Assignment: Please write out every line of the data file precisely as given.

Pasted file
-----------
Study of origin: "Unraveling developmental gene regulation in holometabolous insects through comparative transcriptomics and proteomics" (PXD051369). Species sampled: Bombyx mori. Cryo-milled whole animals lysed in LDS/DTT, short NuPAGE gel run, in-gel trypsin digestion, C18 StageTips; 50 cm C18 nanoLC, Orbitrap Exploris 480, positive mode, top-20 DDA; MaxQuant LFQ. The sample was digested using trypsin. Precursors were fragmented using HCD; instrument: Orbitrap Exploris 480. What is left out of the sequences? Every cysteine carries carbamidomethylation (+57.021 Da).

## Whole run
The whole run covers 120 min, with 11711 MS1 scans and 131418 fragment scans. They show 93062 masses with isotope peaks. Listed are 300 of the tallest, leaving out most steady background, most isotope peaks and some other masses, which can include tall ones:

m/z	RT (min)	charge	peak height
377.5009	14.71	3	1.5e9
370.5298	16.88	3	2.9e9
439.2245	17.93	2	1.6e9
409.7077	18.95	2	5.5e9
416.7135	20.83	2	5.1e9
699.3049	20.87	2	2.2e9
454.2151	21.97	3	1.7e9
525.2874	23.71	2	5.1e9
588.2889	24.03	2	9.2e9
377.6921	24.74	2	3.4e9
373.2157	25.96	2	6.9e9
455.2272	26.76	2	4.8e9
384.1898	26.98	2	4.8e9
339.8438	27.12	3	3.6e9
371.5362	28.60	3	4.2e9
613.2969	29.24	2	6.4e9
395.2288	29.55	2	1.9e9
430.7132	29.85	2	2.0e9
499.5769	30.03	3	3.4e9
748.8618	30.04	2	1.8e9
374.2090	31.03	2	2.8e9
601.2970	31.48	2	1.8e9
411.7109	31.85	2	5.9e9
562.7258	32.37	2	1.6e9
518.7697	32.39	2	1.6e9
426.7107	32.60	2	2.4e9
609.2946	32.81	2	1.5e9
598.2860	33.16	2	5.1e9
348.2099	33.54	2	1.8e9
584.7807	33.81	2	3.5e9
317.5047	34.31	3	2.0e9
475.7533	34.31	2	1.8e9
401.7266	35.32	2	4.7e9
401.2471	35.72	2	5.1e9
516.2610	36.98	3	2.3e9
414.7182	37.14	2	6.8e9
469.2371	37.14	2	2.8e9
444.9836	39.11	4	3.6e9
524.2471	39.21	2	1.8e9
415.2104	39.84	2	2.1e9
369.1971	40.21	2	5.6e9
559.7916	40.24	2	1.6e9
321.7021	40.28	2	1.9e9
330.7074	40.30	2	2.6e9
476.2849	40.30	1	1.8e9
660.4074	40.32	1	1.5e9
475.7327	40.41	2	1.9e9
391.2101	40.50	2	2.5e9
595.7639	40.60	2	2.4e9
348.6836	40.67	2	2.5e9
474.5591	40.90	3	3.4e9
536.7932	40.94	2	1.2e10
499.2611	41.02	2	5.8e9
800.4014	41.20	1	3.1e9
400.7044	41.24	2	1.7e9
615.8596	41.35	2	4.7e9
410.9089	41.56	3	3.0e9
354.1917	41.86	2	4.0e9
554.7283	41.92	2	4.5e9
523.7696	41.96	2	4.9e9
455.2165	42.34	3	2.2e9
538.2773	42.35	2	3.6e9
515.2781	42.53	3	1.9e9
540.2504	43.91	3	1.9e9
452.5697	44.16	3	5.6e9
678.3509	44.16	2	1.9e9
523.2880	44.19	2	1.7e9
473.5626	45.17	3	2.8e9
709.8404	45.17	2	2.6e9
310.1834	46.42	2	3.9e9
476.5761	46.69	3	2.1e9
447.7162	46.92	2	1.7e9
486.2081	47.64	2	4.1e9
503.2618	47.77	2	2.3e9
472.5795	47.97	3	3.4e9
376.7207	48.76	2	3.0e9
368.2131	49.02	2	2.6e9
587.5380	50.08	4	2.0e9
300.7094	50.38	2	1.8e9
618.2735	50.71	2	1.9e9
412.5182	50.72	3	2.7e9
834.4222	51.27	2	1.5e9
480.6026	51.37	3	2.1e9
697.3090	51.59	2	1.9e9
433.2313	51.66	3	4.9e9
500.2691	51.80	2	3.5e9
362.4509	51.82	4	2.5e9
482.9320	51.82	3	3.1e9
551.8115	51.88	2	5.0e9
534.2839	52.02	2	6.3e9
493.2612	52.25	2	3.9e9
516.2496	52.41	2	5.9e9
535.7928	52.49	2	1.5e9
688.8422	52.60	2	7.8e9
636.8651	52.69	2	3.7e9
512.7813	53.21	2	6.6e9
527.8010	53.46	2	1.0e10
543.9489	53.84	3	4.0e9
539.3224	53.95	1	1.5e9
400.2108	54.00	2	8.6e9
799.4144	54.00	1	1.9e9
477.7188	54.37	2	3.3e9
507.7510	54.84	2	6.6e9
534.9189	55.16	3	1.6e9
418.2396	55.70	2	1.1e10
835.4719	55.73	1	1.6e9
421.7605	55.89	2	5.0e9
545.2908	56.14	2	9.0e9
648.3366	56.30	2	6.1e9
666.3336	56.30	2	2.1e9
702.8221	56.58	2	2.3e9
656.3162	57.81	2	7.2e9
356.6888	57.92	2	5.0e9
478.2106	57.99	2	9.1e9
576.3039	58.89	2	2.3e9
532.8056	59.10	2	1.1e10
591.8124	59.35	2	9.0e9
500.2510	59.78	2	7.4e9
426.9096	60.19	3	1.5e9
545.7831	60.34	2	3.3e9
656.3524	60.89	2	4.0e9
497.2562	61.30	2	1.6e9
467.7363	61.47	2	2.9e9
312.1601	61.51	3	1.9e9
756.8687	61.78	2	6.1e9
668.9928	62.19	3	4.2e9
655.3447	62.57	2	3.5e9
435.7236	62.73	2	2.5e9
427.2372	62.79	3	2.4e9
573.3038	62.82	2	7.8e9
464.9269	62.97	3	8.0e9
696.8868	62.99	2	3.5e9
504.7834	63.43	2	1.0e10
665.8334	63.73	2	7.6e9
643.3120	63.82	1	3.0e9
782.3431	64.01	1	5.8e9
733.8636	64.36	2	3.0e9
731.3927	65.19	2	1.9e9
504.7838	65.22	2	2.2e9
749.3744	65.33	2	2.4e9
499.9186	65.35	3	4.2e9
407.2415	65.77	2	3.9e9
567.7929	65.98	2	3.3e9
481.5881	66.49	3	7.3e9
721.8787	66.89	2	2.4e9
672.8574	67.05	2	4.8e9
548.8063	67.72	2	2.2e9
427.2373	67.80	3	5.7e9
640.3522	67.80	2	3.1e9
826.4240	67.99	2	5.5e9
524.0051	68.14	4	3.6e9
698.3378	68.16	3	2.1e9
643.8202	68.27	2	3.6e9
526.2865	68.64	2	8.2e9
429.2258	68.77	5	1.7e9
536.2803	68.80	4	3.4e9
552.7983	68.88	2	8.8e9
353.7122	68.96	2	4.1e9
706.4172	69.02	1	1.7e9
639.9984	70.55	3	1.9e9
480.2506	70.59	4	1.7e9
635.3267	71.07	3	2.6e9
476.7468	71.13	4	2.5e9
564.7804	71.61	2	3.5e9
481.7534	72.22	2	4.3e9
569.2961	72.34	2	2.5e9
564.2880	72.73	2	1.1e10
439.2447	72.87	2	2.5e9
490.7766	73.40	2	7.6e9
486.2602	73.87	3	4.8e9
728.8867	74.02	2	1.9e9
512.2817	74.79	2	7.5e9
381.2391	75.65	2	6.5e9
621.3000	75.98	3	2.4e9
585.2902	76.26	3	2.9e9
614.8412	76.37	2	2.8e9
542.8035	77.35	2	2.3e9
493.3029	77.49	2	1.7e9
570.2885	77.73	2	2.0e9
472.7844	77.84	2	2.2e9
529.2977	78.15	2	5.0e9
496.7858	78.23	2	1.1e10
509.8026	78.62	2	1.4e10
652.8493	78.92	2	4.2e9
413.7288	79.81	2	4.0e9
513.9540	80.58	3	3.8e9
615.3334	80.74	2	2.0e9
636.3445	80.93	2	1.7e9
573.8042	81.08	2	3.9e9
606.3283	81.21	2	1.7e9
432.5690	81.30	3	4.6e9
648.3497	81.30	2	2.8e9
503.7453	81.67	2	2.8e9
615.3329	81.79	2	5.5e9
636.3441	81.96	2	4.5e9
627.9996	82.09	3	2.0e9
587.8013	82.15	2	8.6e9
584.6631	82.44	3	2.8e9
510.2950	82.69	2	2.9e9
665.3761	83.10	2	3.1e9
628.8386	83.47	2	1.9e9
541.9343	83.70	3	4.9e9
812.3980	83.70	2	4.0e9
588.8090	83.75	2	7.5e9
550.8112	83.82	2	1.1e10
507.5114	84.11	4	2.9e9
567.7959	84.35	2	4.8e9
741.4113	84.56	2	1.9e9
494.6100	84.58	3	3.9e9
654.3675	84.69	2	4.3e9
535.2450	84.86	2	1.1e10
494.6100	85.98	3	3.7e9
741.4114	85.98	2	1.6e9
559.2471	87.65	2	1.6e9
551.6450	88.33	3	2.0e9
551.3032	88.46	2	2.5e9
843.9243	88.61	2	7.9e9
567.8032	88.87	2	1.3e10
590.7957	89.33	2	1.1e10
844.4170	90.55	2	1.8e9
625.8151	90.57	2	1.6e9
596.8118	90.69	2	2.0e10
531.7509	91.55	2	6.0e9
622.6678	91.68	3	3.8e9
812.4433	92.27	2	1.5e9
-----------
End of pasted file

Study of origin: "Unraveling developmental gene regulation in holometabolous insects through comparative transcriptomics and proteomics" (PXD051369). Species sampled: Bombyx mori. Cryo-milled whole animals lysed in LDS/DTT, short NuPAGE gel run, in-gel trypsin digestion, C18 StageTips; 50 cm C18 nanoLC, Orbitrap Exploris 480, positive mode, top-20 DDA; MaxQuant LFQ. The sample was digested using trypsin. Precursors were fragmented using HCD; instrument: Orbitrap Exploris 480. What is left out of the sequences? Every cysteine carries carbamidomethylation (+57.021 Da).

## Whole run
The whole run covers 120 min, with 11711 MS1 scans and 131418 fragment scans. They show 93062 masses with isotope peaks. Listed are 300 of the tallest, leaving out most steady background, most isotope peaks and some other masses, which can include tall ones:

m/z	RT (min)	charge	peak height
377.5009	14.71	3	1.5e9
370.5298	16.88	3	2.9e9
439.2245	17.93	2	1.6e9
409.7077	18.95	2	5.5e9
416.7135	20.83	2	5.1e9
699.3049	20.87	2	2.2e9
454.2151	21.97	3	1.7e9
525.2874	23.71	2	5.1e9
588.2889	24.03	2	9.2e9
377.6921	24.74	2	3.4e9
373.2157	25.96	2	6.9e9
455.2272	26.76	2	4.8e9
384.1898	26.98	2	4.8e9
339.8438	27.12	3	3.6e9
371.5362	28.60	3	4.2e9
613.2969	29.24	2	6.4e9
395.2288	29.55	2	1.9e9
430.7132	29.85	2	2.0e9
499.5769	30.03	3	3.4e9
748.8618	30.04	2	1.8e9
374.2090	31.03	2	2.8e9
601.2970	31.48	2	1.8e9
411.7109	31.85	2	5.9e9
562.7258	32.37	2	1.6e9
518.7697	32.39	2	1.6e9
426.7107	32.60	2	2.4e9
609.2946	32.81	2	1.5e9
598.2860	33.16	2	5.1e9
348.2099	33.54	2	1.8e9
584.7807	33.81	2	3.5e9
317.5047	34.31	3	2.0e9
475.7533	34.31	2	1.8e9
401.7266	35.32	2	4.7e9
401.2471	35.72	2	5.1e9
516.2610	36.98	3	2.3e9
414.7182	37.14	2	6.8e9
469.2371	37.14	2	2.8e9
444.9836	39.11	4	3.6e9
524.2471	39.21	2	1.8e9
415.2104	39.84	2	2.1e9
369.1971	40.21	2	5.6e9
559.7916	40.24	2	1.6e9
321.7021	40.28	2	1.9e9
330.7074	40.30	2	2.6e9
476.2849	40.30	1	1.8e9
660.4074	40.32	1	1.5e9
475.7327	40.41	2	1.9e9
391.2101	40.50	2	2.5e9
595.7639	40.60	2	2.4e9
348.6836	40.67	2	2.5e9
474.5591	40.90	3	3.4e9
536.7932	40.94	2	1.2e10
499.2611	41.02	2	5.8e9
800.4014	41.20	1	3.1e9
400.7044	41.24	2	1.7e9
615.8596	41.35	2	4.7e9
410.9089	41.56	3	3.0e9
354.1917	41.86	2	4.0e9
554.7283	41.92	2	4.5e9
523.7696	41.96	2	4.9e9
455.2165	42.34	3	2.2e9
538.2773	42.35	2	3.6e9
515.2781	42.53	3	1.9e9
540.2504	43.91	3	1.9e9
452.5697	44.16	3	5.6e9
678.3509	44.16	2	1.9e9
523.2880	44.19	2	1.7e9
473.5626	45.17	3	2.8e9
709.8404	45.17	2	2.6e9
310.1834	46.42	2	3.9e9
476.5761	46.69	3	2.1e9
447.7162	46.92	2	1.7e9
486.2081	47.64	2	4.1e9
503.2618	47.77	2	2.3e9
472.5795	47.97	3	3.4e9
376.7207	48.76	2	3.0e9
368.2131	49.02	2	2.6e9
587.5380	50.08	4	2.0e9
300.7094	50.38	2	1.8e9
618.2735	50.71	2	1.9e9
412.5182	50.72	3	2.7e9
834.4222	51.27	2	1.5e9
480.6026	51.37	3	2.1e9
697.3090	51.59	2	1.9e9
433.2313	51.66	3	4.9e9
500.2691	51.80	2	3.5e9
362.4509	51.82	4	2.5e9
482.9320	51.82	3	3.1e9
551.8115	51.88	2	5.0e9
534.2839	52.02	2	6.3e9
493.2612	52.25	2	3.9e9
516.2496	52.41	2	5.9e9
535.7928	52.49	2	1.5e9
688.8422	52.60	2	7.8e9
636.8651	52.69	2	3.7e9
512.7813	53.21	2	6.6e9
527.8010	53.46	2	1.0e10
543.9489	53.84	3	4.0e9
539.3224	53.95	1	1.5e9
400.2108	54.00	2	8.6e9
799.4144	54.00	1	1.9e9
477.7188	54.37	2	3.3e9
507.7510	54.84	2	6.6e9
534.9189	55.16	3	1.6e9
418.2396	55.70	2	1.1e10
835.4719	55.73	1	1.6e9
421.7605	55.89	2	5.0e9
545.2908	56.14	2	9.0e9
648.3366	56.30	2	6.1e9
666.3336	56.30	2	2.1e9
702.8221	56.58	2	2.3e9
656.3162	57.81	2	7.2e9
356.6888	57.92	2	5.0e9
478.2106	57.99	2	9.1e9
576.3039	58.89	2	2.3e9
532.8056	59.10	2	1.1e10
591.8124	59.35	2	9.0e9
500.2510	59.78	2	7.4e9
426.9096	60.19	3	1.5e9
545.7831	60.34	2	3.3e9
656.3524	60.89	2	4.0e9
497.2562	61.30	2	1.6e9
467.7363	61.47	2	2.9e9
312.1601	61.51	3	1.9e9
756.8687	61.78	2	6.1e9
668.9928	62.19	3	4.2e9
655.3447	62.57	2	3.5e9
435.7236	62.73	2	2.5e9
427.2372	62.79	3	2.4e9
573.3038	62.82	2	7.8e9
464.9269	62.97	3	8.0e9
696.8868	62.99	2	3.5e9
504.7834	63.43	2	1.0e10
665.8334	63.73	2	7.6e9
643.3120	63.82	1	3.0e9
782.3431	64.01	1	5.8e9
733.8636	64.36	2	3.0e9
731.3927	65.19	2	1.9e9
504.7838	65.22	2	2.2e9
749.3744	65.33	2	2.4e9
499.9186	65.35	3	4.2e9
407.2415	65.77	2	3.9e9
567.7929	65.98	2	3.3e9
481.5881	66.49	3	7.3e9
721.8787	66.89	2	2.4e9
672.8574	67.05	2	4.8e9
548.8063	67.72	2	2.2e9
427.2373	67.80	3	5.7e9
640.3522	67.80	2	3.1e9
826.4240	67.99	2	5.5e9
524.0051	68.14	4	3.6e9
698.3378	68.16	3	2.1e9
643.8202	68.27	2	3.6e9
526.2865	68.64	2	8.2e9
429.2258	68.77	5	1.7e9
536.2803	68.80	4	3.4e9
552.7983	68.88	2	8.8e9
353.7122	68.96	2	4.1e9
706.4172	69.02	1	1.7e9
639.9984	70.55	3	1.9e9
480.2506	70.59	4	1.7e9
635.3267	71.07	3	2.6e9
476.7468	71.13	4	2.5e9
564.7804	71.61	2	3.5e9
481.7534	72.22	2	4.3e9
569.2961	72.34	2	2.5e9
564.2880	72.73	2	1.1e10
439.2447	72.87	2	2.5e9
490.7766	73.40	2	7.6e9
486.2602	73.87	3	4.8e9
728.8867	74.02	2	1.9e9
512.2817	74.79	2	7.5e9
381.2391	75.65	2	6.5e9
621.3000	75.98	3	2.4e9
585.2902	76.26	3	2.9e9
614.8412	76.37	2	2.8e9
542.8035	77.35	2	2.3e9
493.3029	77.49	2	1.7e9
570.2885	77.73	2	2.0e9
472.7844	77.84	2	2.2e9
529.2977	78.15	2	5.0e9
496.7858	78.23	2	1.1e10
509.8026	78.62	2	1.4e10
652.8493	78.92	2	4.2e9
413.7288	79.81	2	4.0e9
513.9540	80.58	3	3.8e9
615.3334	80.74	2	2.0e9
636.3445	80.93	2	1.7e9
573.8042	81.08	2	3.9e9
606.3283	81.21	2	1.7e9
432.5690	81.30	3	4.6e9
648.3497	81.30	2	2.8e9
503.7453	81.67	2	2.8e9
615.3329	81.79	2	5.5e9
636.3441	81.96	2	4.5e9
627.9996	82.09	3	2.0e9
587.8013	82.15	2	8.6e9
584.6631	82.44	3	2.8e9
510.2950	82.69	2	2.9e9
665.3761	83.10	2	3.1e9
628.8386	83.47	2	1.9e9
541.9343	83.70	3	4.9e9
812.3980	83.70	2	4.0e9
588.8090	83.75	2	7.5e9
550.8112	83.82	2	1.1e10
507.5114	84.11	4	2.9e9
567.7959	84.35	2	4.8e9
741.4113	84.56	2	1.9e9
494.6100	84.58	3	3.9e9
654.3675	84.69	2	4.3e9
535.2450	84.86	2	1.1e10
494.6100	85.98	3	3.7e9
741.4114	85.98	2	1.6e9
559.2471	87.65	2	1.6e9
551.6450	88.33	3	2.0e9
551.3032	88.46	2	2.5e9
843.9243	88.61	2	7.9e9
567.8032	88.87	2	1.3e10
590.7957	89.33	2	1.1e10
844.4170	90.55	2	1.8e9
625.8151	90.57	2	1.6e9
596.8118	90.69	2	2.0e10
531.7509	91.55	2	6.0e9
622.6678	91.68	3	3.8e9
812.4433	92.27	2	1.5e9